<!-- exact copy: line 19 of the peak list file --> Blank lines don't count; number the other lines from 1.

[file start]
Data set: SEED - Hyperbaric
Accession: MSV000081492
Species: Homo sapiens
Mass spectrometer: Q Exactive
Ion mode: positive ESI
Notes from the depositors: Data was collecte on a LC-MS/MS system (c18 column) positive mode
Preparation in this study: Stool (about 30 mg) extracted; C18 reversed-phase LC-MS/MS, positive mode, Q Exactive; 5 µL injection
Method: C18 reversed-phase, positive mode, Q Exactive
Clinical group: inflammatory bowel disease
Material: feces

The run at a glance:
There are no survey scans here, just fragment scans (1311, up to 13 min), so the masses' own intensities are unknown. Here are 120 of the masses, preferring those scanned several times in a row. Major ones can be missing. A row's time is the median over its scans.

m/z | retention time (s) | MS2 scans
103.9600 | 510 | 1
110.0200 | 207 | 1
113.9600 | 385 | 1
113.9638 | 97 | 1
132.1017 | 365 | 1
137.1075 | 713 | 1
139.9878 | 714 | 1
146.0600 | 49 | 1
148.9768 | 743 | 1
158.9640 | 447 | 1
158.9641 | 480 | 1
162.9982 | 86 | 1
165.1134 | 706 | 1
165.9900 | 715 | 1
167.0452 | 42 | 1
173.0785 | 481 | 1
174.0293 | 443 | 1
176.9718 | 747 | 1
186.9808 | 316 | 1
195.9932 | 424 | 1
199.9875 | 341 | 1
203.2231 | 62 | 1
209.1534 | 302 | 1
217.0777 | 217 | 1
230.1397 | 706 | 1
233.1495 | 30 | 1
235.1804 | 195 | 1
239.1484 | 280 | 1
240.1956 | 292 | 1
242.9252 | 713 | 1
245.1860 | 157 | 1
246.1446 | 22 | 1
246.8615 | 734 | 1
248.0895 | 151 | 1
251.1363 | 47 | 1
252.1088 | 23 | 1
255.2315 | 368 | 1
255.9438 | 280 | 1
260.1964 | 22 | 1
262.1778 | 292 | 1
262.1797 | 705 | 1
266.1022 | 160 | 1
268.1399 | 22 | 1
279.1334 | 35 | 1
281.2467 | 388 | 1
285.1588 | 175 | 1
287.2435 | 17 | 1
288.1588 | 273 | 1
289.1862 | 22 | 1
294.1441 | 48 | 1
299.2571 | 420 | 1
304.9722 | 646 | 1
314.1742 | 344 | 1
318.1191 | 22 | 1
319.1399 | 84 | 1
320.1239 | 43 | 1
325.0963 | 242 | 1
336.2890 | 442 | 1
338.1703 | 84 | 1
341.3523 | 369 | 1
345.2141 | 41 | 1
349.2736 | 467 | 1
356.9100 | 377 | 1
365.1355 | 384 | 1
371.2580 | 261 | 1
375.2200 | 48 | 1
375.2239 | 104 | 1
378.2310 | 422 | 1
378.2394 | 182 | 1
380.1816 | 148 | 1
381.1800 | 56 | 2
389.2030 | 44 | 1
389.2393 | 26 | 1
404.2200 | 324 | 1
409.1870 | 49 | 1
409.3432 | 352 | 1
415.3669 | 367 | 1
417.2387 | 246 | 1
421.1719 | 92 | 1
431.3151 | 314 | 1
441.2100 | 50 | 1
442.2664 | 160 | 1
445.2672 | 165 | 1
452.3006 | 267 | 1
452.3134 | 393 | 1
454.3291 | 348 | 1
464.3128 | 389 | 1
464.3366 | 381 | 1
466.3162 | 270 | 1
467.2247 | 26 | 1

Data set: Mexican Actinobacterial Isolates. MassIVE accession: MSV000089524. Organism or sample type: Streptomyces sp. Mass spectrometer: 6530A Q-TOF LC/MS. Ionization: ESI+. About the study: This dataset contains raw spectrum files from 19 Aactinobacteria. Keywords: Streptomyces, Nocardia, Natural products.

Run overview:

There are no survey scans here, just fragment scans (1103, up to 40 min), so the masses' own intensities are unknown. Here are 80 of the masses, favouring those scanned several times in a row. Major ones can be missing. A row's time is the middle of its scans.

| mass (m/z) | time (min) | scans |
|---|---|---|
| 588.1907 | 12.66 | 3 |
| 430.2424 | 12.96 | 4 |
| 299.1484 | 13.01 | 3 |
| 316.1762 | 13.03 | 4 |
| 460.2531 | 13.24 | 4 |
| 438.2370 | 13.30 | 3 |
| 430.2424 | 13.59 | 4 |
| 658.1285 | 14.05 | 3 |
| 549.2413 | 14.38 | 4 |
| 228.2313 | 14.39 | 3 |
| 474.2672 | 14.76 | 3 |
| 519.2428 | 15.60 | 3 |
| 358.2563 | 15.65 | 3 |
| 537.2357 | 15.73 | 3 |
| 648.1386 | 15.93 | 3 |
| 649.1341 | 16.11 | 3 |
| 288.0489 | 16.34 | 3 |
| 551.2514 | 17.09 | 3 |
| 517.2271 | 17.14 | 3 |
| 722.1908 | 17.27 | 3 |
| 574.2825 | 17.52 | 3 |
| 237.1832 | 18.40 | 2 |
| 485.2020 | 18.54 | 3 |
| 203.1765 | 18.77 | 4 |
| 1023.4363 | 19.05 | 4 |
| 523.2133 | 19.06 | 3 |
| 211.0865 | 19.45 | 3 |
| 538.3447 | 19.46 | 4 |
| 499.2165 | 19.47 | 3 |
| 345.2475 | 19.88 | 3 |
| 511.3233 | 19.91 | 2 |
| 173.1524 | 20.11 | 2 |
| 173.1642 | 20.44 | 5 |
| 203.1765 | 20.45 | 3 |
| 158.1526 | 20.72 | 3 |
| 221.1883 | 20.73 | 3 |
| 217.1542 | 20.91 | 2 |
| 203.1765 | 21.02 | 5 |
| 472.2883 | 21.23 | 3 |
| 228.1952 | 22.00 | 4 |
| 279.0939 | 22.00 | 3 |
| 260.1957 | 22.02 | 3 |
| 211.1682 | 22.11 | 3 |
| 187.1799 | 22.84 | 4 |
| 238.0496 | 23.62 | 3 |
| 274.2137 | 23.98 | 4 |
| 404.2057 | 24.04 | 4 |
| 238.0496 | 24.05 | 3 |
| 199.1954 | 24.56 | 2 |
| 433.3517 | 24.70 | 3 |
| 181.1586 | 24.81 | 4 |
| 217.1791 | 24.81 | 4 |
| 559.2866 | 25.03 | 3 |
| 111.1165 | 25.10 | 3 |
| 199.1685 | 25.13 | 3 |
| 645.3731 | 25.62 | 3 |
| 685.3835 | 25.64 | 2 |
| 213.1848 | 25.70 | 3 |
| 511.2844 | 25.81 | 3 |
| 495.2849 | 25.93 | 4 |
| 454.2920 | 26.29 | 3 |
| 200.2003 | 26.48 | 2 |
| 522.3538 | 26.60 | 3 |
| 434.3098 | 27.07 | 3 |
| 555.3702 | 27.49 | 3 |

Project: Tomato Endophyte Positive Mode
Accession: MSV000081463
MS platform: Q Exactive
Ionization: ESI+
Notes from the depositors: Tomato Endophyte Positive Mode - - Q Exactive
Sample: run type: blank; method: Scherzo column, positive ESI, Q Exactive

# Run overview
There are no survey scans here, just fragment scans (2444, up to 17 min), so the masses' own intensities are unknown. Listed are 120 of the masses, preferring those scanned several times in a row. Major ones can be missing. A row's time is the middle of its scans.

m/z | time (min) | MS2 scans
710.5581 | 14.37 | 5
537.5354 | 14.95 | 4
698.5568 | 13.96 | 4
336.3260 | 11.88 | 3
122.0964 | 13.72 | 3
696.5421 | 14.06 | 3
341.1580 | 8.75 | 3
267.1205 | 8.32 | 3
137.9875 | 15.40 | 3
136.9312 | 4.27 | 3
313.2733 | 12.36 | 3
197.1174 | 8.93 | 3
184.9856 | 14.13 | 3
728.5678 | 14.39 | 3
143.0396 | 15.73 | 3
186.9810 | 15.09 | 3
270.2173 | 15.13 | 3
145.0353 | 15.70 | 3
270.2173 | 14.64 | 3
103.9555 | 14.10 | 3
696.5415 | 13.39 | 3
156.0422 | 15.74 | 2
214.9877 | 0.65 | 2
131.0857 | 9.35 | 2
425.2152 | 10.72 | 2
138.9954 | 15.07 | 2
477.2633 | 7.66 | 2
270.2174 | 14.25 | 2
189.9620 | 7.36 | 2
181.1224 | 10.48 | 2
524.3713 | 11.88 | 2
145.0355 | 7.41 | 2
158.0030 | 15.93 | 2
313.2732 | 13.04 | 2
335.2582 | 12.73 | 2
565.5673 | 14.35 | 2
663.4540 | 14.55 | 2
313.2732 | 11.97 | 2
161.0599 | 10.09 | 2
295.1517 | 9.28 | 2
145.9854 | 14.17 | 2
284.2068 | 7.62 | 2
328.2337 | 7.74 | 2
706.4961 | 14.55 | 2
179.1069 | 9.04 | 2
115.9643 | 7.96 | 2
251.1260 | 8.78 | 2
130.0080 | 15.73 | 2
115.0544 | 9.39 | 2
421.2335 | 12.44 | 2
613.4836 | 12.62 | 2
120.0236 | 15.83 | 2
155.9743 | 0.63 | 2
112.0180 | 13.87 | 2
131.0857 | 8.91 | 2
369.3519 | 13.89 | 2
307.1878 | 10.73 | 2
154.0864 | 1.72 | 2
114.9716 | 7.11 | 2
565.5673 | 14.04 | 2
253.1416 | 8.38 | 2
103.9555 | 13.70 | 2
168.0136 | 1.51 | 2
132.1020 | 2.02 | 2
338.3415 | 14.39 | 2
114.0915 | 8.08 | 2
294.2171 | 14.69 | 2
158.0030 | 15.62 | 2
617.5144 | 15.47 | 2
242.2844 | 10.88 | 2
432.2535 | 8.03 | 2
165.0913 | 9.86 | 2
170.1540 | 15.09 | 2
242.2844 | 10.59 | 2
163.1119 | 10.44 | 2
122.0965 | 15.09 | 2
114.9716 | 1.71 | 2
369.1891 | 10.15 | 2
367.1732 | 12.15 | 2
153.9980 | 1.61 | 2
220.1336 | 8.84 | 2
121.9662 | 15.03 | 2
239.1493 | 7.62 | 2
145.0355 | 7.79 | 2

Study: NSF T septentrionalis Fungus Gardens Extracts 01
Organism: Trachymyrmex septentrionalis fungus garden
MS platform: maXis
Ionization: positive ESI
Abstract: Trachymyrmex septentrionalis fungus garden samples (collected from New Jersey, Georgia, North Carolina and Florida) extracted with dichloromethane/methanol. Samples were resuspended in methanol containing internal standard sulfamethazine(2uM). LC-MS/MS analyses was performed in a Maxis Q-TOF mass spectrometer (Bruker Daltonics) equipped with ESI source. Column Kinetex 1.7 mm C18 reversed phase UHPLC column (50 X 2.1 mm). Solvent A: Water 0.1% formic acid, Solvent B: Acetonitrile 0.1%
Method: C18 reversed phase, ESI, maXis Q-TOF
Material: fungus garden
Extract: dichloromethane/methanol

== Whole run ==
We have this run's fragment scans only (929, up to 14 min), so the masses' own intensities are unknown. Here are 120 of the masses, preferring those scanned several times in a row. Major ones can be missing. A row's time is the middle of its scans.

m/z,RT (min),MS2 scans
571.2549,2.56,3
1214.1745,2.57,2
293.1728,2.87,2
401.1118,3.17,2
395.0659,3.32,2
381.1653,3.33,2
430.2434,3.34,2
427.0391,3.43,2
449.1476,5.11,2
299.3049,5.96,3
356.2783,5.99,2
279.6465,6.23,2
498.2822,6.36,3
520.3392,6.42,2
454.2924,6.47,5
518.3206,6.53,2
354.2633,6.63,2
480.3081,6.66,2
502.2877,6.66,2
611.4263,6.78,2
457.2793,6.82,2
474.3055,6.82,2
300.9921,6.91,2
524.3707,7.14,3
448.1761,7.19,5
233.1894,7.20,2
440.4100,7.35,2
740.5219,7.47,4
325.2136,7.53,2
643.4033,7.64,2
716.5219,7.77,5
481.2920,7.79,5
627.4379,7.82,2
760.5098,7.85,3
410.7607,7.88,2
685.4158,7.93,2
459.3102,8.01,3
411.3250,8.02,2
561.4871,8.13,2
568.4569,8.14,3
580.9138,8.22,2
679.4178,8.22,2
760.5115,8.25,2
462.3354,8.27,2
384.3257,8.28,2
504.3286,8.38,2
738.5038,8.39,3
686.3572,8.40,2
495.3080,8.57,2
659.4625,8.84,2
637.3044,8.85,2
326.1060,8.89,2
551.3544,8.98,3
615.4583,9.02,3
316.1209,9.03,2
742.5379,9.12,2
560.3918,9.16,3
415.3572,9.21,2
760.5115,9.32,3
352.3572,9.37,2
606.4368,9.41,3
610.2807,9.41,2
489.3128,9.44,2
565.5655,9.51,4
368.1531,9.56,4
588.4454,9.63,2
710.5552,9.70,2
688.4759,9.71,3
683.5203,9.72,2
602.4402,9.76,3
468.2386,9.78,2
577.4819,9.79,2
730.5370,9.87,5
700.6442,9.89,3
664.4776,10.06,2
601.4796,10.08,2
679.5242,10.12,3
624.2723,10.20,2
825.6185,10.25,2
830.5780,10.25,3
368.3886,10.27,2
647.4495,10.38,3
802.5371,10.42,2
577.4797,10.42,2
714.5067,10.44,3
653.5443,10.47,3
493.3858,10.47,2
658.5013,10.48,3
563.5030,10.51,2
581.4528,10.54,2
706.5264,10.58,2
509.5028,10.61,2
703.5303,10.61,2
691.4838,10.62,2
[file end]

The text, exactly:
137.1075 | 713 | 1